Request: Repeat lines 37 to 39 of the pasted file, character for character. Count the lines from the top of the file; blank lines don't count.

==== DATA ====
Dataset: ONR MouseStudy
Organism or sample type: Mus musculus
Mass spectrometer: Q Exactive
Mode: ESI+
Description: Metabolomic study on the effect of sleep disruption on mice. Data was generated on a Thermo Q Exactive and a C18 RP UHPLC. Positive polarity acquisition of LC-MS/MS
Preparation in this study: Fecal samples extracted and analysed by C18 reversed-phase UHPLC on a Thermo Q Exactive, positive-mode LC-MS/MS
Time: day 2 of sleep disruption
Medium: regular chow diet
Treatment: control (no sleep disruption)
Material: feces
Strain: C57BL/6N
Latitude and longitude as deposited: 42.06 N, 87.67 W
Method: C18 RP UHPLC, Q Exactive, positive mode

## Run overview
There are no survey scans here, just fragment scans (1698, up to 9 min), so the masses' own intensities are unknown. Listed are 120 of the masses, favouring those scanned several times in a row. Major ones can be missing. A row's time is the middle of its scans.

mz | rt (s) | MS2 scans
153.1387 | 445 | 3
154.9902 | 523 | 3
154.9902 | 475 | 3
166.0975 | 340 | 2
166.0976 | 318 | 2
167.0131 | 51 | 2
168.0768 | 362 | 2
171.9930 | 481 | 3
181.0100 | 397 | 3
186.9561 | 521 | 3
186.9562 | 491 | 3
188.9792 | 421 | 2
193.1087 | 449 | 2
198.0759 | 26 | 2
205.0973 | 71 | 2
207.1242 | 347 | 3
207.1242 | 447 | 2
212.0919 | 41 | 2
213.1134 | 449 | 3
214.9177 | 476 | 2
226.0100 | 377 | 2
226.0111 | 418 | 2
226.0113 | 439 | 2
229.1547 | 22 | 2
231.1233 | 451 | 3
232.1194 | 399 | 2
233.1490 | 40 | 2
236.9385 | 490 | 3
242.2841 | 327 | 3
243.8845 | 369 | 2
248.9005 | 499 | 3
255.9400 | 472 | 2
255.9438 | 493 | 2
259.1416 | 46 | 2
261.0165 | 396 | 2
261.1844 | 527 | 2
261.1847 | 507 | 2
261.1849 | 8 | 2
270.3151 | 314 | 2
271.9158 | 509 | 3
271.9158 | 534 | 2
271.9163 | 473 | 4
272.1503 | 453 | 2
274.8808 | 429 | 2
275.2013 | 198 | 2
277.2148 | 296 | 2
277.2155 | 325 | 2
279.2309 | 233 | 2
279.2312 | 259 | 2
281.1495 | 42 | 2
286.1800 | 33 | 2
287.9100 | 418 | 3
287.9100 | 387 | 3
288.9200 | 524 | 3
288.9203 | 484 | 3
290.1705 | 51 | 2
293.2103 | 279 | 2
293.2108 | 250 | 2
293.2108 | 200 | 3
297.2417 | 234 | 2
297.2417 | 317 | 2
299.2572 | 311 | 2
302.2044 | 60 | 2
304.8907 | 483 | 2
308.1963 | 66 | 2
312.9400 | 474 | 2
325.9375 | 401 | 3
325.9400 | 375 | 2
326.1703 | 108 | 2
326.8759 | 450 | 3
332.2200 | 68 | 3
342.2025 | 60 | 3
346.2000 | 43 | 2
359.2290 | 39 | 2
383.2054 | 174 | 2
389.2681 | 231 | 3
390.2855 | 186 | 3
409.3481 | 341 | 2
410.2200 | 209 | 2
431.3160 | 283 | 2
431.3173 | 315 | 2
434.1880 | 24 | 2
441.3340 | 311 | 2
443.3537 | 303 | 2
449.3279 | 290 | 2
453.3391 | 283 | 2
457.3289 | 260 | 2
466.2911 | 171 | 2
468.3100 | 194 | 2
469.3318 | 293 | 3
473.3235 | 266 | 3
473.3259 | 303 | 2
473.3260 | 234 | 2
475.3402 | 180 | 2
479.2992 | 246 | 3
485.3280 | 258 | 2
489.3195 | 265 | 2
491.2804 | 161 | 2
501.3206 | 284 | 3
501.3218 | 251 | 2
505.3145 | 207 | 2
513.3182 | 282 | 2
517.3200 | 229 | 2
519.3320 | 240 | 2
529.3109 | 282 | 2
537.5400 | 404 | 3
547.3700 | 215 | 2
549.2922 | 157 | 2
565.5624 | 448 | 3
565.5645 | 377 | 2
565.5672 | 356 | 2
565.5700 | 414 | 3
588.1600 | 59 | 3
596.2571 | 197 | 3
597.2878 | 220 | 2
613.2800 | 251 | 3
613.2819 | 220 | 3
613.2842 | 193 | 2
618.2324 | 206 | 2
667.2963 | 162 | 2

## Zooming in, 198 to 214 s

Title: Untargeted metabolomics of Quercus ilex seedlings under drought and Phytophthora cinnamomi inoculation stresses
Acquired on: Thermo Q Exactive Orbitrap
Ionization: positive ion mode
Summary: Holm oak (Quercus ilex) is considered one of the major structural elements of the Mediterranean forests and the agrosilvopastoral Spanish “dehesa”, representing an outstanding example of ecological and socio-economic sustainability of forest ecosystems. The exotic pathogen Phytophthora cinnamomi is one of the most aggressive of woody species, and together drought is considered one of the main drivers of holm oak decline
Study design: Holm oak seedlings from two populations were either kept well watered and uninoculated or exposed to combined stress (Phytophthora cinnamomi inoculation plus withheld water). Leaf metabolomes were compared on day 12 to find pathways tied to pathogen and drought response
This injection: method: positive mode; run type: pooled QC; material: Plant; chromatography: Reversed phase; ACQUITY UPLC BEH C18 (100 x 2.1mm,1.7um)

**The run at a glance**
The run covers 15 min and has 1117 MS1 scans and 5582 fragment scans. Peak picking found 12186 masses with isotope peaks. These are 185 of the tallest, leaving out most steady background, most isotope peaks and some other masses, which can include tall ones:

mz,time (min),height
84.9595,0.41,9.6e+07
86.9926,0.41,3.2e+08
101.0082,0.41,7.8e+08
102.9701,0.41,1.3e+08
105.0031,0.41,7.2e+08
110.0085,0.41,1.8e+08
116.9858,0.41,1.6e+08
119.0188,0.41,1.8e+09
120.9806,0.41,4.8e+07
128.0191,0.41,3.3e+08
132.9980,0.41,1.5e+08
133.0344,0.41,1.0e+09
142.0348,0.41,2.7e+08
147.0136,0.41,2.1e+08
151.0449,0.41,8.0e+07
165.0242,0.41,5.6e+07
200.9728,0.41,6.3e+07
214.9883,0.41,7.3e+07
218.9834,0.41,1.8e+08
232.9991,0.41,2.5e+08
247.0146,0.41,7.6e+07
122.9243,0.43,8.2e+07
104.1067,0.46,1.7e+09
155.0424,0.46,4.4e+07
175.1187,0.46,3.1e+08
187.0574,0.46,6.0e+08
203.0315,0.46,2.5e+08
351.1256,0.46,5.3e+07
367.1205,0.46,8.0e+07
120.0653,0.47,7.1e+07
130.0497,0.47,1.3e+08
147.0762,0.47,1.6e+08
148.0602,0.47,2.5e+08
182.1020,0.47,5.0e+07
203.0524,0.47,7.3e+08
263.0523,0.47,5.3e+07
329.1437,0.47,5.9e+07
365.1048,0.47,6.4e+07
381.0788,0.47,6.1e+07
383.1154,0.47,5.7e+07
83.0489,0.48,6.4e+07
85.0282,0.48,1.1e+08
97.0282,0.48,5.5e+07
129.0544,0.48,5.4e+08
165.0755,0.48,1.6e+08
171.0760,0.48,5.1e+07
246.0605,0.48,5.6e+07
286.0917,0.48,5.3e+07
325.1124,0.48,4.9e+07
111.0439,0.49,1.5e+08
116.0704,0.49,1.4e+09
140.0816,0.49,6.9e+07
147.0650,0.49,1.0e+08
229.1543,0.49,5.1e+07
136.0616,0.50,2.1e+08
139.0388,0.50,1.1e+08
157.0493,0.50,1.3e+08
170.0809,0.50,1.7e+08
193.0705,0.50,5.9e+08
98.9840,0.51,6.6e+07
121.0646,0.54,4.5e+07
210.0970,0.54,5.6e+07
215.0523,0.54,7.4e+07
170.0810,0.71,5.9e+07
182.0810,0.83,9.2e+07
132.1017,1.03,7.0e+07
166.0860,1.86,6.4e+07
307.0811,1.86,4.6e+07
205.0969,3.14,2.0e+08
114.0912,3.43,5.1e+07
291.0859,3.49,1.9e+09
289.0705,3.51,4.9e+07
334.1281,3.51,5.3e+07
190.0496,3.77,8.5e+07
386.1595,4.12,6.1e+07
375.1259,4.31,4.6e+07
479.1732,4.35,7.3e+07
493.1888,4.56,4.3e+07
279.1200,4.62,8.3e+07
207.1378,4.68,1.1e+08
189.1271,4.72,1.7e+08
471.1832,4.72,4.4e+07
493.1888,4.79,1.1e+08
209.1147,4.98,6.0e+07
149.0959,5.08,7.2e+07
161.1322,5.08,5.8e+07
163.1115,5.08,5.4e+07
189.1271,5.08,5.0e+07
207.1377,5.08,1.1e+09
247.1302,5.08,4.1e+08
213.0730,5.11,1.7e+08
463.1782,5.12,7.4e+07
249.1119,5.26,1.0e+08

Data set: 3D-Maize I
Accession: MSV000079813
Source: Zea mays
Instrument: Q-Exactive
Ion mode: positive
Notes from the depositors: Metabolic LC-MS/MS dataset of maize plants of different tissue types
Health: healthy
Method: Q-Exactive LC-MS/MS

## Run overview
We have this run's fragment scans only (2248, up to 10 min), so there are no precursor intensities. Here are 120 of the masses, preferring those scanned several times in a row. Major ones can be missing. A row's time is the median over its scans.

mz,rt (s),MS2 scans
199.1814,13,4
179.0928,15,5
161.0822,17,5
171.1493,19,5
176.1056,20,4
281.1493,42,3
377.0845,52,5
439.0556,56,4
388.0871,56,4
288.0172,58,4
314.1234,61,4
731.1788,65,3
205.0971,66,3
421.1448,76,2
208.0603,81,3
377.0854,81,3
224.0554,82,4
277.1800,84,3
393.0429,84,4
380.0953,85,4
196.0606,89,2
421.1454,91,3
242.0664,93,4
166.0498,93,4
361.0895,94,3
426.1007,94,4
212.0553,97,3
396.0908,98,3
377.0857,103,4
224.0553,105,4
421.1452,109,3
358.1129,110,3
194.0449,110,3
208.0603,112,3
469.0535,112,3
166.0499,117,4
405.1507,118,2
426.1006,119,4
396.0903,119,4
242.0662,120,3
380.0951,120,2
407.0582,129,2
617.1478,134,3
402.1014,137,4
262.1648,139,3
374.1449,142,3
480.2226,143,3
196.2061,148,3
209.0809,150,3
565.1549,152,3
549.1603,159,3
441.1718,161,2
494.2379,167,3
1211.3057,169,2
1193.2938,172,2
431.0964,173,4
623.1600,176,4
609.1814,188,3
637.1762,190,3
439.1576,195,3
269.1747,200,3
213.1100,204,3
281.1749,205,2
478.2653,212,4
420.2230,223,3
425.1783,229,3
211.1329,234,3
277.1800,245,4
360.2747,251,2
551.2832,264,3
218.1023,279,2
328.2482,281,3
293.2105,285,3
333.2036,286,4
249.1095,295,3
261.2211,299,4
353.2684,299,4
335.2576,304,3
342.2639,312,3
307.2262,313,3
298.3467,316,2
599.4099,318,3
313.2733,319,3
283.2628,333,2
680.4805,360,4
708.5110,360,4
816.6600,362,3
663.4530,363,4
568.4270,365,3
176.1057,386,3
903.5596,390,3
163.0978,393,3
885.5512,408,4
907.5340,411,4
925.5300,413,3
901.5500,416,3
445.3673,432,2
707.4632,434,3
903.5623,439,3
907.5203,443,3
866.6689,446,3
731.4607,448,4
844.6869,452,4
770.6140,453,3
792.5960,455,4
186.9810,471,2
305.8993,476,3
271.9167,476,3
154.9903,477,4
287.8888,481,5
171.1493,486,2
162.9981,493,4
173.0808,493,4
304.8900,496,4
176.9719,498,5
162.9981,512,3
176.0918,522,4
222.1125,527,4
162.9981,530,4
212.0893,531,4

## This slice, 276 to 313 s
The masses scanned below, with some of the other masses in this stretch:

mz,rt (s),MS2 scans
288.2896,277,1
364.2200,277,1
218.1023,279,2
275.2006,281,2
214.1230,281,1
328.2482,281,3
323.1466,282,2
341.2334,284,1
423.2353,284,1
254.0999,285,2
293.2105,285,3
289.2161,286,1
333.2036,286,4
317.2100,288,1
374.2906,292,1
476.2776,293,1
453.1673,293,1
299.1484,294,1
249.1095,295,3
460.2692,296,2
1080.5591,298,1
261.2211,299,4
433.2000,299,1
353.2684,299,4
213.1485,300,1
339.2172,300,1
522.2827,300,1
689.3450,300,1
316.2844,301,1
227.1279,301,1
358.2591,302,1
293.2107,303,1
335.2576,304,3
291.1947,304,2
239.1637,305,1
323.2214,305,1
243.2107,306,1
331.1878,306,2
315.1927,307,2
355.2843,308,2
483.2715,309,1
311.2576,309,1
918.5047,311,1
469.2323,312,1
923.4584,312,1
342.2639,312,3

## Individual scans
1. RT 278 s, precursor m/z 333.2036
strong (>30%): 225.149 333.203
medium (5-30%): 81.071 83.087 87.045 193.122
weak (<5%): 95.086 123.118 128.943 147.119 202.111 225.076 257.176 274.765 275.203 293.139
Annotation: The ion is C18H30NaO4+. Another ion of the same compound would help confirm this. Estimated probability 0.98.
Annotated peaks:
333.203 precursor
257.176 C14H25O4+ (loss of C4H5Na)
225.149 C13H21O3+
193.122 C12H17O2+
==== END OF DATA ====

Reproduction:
226.0100 | 377 | 2
226.0111 | 418 | 2
226.0113 | 439 | 2